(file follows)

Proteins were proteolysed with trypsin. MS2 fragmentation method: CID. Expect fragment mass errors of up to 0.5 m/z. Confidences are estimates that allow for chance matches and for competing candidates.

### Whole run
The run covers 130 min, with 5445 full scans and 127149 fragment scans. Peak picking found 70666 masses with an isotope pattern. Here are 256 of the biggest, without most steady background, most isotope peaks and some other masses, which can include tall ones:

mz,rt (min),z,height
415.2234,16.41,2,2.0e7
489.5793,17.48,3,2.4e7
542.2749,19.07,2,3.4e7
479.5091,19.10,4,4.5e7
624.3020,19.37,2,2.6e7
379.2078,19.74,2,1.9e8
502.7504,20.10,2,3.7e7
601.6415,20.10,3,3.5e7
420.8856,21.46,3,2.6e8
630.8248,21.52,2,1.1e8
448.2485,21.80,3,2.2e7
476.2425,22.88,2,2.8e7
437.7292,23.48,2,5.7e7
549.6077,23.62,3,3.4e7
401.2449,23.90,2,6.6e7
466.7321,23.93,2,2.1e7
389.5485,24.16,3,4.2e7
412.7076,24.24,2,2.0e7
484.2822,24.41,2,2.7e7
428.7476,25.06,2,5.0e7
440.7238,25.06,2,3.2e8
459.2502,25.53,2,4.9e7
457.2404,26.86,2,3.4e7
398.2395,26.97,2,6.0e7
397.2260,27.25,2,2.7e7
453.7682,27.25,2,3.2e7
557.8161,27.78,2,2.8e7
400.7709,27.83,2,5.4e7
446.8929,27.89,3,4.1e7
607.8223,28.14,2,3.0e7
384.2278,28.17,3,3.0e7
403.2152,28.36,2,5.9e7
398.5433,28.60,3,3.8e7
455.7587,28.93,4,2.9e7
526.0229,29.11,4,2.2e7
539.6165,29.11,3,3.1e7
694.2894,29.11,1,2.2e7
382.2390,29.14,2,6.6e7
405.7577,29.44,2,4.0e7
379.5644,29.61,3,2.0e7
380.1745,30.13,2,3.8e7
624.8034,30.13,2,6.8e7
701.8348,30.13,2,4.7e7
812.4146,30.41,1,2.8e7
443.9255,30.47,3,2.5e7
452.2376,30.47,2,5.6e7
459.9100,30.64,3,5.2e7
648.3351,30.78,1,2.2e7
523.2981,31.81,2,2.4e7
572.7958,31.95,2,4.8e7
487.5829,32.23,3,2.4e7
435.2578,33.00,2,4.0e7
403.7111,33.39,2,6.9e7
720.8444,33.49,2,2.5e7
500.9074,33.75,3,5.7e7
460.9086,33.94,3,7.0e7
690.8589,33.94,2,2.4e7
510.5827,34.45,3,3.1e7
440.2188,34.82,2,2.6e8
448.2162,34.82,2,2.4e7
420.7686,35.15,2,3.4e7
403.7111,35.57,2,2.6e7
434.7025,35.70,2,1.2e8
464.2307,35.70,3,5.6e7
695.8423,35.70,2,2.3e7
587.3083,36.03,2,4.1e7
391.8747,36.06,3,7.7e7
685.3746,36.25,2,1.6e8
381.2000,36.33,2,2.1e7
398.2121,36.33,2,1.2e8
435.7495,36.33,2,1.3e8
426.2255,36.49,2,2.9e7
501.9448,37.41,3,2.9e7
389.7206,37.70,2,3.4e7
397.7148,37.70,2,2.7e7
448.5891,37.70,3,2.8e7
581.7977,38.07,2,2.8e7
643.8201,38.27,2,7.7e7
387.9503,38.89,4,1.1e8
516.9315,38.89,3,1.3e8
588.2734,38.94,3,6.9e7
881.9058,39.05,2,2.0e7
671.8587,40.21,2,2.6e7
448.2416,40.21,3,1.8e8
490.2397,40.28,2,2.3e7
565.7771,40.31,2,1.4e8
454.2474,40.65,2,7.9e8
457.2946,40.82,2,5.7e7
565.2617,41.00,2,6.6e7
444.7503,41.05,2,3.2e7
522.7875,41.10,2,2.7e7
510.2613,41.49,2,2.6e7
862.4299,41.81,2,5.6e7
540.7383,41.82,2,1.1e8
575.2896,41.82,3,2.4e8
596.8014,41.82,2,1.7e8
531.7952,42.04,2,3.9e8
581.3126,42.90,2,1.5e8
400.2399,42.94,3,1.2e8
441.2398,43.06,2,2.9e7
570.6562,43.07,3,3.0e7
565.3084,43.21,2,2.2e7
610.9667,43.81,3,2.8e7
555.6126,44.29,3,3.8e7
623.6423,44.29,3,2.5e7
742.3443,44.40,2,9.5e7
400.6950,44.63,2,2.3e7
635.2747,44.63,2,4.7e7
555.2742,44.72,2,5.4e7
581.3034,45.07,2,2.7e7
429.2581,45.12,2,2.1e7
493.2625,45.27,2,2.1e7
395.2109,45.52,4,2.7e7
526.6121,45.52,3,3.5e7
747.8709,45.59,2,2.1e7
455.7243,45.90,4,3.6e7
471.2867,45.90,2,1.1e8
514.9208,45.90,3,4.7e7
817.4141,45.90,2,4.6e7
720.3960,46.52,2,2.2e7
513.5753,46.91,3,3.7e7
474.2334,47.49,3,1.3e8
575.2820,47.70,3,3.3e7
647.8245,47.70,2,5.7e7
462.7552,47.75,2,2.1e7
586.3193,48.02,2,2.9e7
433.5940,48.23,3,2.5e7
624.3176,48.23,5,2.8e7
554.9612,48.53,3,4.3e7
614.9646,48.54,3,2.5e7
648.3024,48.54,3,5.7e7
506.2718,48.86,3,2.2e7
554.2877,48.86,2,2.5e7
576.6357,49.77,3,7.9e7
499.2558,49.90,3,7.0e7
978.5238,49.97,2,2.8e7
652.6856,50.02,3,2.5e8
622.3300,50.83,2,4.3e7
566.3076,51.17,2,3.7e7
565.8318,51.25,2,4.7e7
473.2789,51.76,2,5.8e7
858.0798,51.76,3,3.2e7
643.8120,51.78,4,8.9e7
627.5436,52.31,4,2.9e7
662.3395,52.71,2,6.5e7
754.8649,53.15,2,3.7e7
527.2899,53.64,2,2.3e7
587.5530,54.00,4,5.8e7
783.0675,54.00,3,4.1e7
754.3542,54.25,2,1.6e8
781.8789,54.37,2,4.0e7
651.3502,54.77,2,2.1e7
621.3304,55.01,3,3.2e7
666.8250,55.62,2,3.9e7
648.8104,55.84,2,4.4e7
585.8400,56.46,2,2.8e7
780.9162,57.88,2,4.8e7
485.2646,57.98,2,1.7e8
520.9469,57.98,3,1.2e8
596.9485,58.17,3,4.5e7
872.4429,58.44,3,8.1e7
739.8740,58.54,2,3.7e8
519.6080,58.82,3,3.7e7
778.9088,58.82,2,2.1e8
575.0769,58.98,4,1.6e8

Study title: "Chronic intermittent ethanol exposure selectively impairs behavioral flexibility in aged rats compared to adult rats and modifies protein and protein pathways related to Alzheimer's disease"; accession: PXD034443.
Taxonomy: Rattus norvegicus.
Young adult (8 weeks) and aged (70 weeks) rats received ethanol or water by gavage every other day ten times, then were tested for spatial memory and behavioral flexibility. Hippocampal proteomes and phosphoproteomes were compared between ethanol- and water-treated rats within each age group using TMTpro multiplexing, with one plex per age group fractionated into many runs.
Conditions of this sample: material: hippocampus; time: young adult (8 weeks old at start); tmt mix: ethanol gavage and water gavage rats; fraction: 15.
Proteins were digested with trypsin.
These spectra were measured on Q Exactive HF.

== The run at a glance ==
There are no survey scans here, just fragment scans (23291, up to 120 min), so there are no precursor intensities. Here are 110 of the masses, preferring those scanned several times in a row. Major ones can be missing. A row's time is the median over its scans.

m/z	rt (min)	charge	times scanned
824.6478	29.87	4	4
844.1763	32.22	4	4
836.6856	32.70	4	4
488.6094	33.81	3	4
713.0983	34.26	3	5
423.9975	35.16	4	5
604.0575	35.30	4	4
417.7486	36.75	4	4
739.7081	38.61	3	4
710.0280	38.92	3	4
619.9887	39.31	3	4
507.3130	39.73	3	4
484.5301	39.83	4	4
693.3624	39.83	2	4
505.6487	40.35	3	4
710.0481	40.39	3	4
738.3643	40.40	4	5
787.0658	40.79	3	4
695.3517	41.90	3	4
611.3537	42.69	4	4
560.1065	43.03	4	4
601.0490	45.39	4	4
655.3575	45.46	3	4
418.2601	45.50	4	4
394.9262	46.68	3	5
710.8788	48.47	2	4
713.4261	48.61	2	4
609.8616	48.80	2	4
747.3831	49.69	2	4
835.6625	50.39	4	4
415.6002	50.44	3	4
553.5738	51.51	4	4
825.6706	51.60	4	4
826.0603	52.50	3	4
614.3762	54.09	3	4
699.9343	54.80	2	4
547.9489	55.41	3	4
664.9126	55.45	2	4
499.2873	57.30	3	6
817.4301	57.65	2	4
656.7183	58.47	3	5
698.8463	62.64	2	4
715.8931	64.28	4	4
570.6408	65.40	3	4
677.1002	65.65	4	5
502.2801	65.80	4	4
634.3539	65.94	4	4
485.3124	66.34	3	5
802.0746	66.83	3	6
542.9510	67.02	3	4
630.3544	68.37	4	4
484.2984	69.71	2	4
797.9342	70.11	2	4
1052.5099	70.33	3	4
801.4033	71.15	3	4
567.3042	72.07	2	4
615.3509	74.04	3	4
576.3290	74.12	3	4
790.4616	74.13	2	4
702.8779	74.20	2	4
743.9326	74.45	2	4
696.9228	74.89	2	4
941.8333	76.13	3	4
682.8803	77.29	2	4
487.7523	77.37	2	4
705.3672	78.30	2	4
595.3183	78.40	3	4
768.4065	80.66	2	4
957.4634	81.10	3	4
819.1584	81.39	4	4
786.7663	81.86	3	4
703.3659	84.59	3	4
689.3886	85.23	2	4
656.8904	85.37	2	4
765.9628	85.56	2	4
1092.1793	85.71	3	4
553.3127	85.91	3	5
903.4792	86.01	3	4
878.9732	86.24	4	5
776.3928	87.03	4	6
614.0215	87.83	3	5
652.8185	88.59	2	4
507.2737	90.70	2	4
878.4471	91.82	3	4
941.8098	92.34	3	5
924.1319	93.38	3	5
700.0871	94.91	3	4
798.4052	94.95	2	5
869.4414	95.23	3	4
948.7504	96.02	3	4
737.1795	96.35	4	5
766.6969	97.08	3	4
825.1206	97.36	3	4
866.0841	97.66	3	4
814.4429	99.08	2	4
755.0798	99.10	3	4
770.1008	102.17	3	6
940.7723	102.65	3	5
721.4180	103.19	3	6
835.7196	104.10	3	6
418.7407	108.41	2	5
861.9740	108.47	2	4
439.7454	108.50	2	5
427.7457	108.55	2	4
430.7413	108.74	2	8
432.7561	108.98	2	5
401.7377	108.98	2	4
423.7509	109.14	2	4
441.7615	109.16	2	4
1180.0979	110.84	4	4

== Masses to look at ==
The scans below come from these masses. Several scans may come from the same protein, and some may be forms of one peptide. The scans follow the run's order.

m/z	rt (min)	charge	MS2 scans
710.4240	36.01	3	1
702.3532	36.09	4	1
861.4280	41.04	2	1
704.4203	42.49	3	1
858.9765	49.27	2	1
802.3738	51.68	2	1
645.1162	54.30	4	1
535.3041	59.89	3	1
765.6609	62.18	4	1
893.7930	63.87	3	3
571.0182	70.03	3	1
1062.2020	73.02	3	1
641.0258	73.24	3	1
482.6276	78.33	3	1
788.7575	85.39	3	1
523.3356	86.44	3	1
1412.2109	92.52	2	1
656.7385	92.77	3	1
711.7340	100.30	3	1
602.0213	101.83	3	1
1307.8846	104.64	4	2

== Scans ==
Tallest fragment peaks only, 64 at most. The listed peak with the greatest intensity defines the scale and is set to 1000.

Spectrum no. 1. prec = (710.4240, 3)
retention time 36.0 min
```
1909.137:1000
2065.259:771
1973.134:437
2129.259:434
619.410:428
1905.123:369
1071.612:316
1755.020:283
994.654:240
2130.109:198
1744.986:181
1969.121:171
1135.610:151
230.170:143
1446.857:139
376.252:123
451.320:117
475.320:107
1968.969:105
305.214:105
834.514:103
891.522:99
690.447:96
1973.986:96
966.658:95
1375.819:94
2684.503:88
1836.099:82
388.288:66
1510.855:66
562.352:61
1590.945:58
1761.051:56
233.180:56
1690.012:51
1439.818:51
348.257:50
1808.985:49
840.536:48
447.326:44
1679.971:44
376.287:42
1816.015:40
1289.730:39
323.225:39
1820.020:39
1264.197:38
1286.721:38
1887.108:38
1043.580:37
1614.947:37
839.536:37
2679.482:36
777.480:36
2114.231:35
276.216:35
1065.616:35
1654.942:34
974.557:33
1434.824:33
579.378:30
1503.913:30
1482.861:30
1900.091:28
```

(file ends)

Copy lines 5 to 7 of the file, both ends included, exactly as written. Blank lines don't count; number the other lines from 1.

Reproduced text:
415.2234,16.41,2,2.0e7
489.5793,17.48,3,2.4e7
542.2749,19.07,2,3.4e7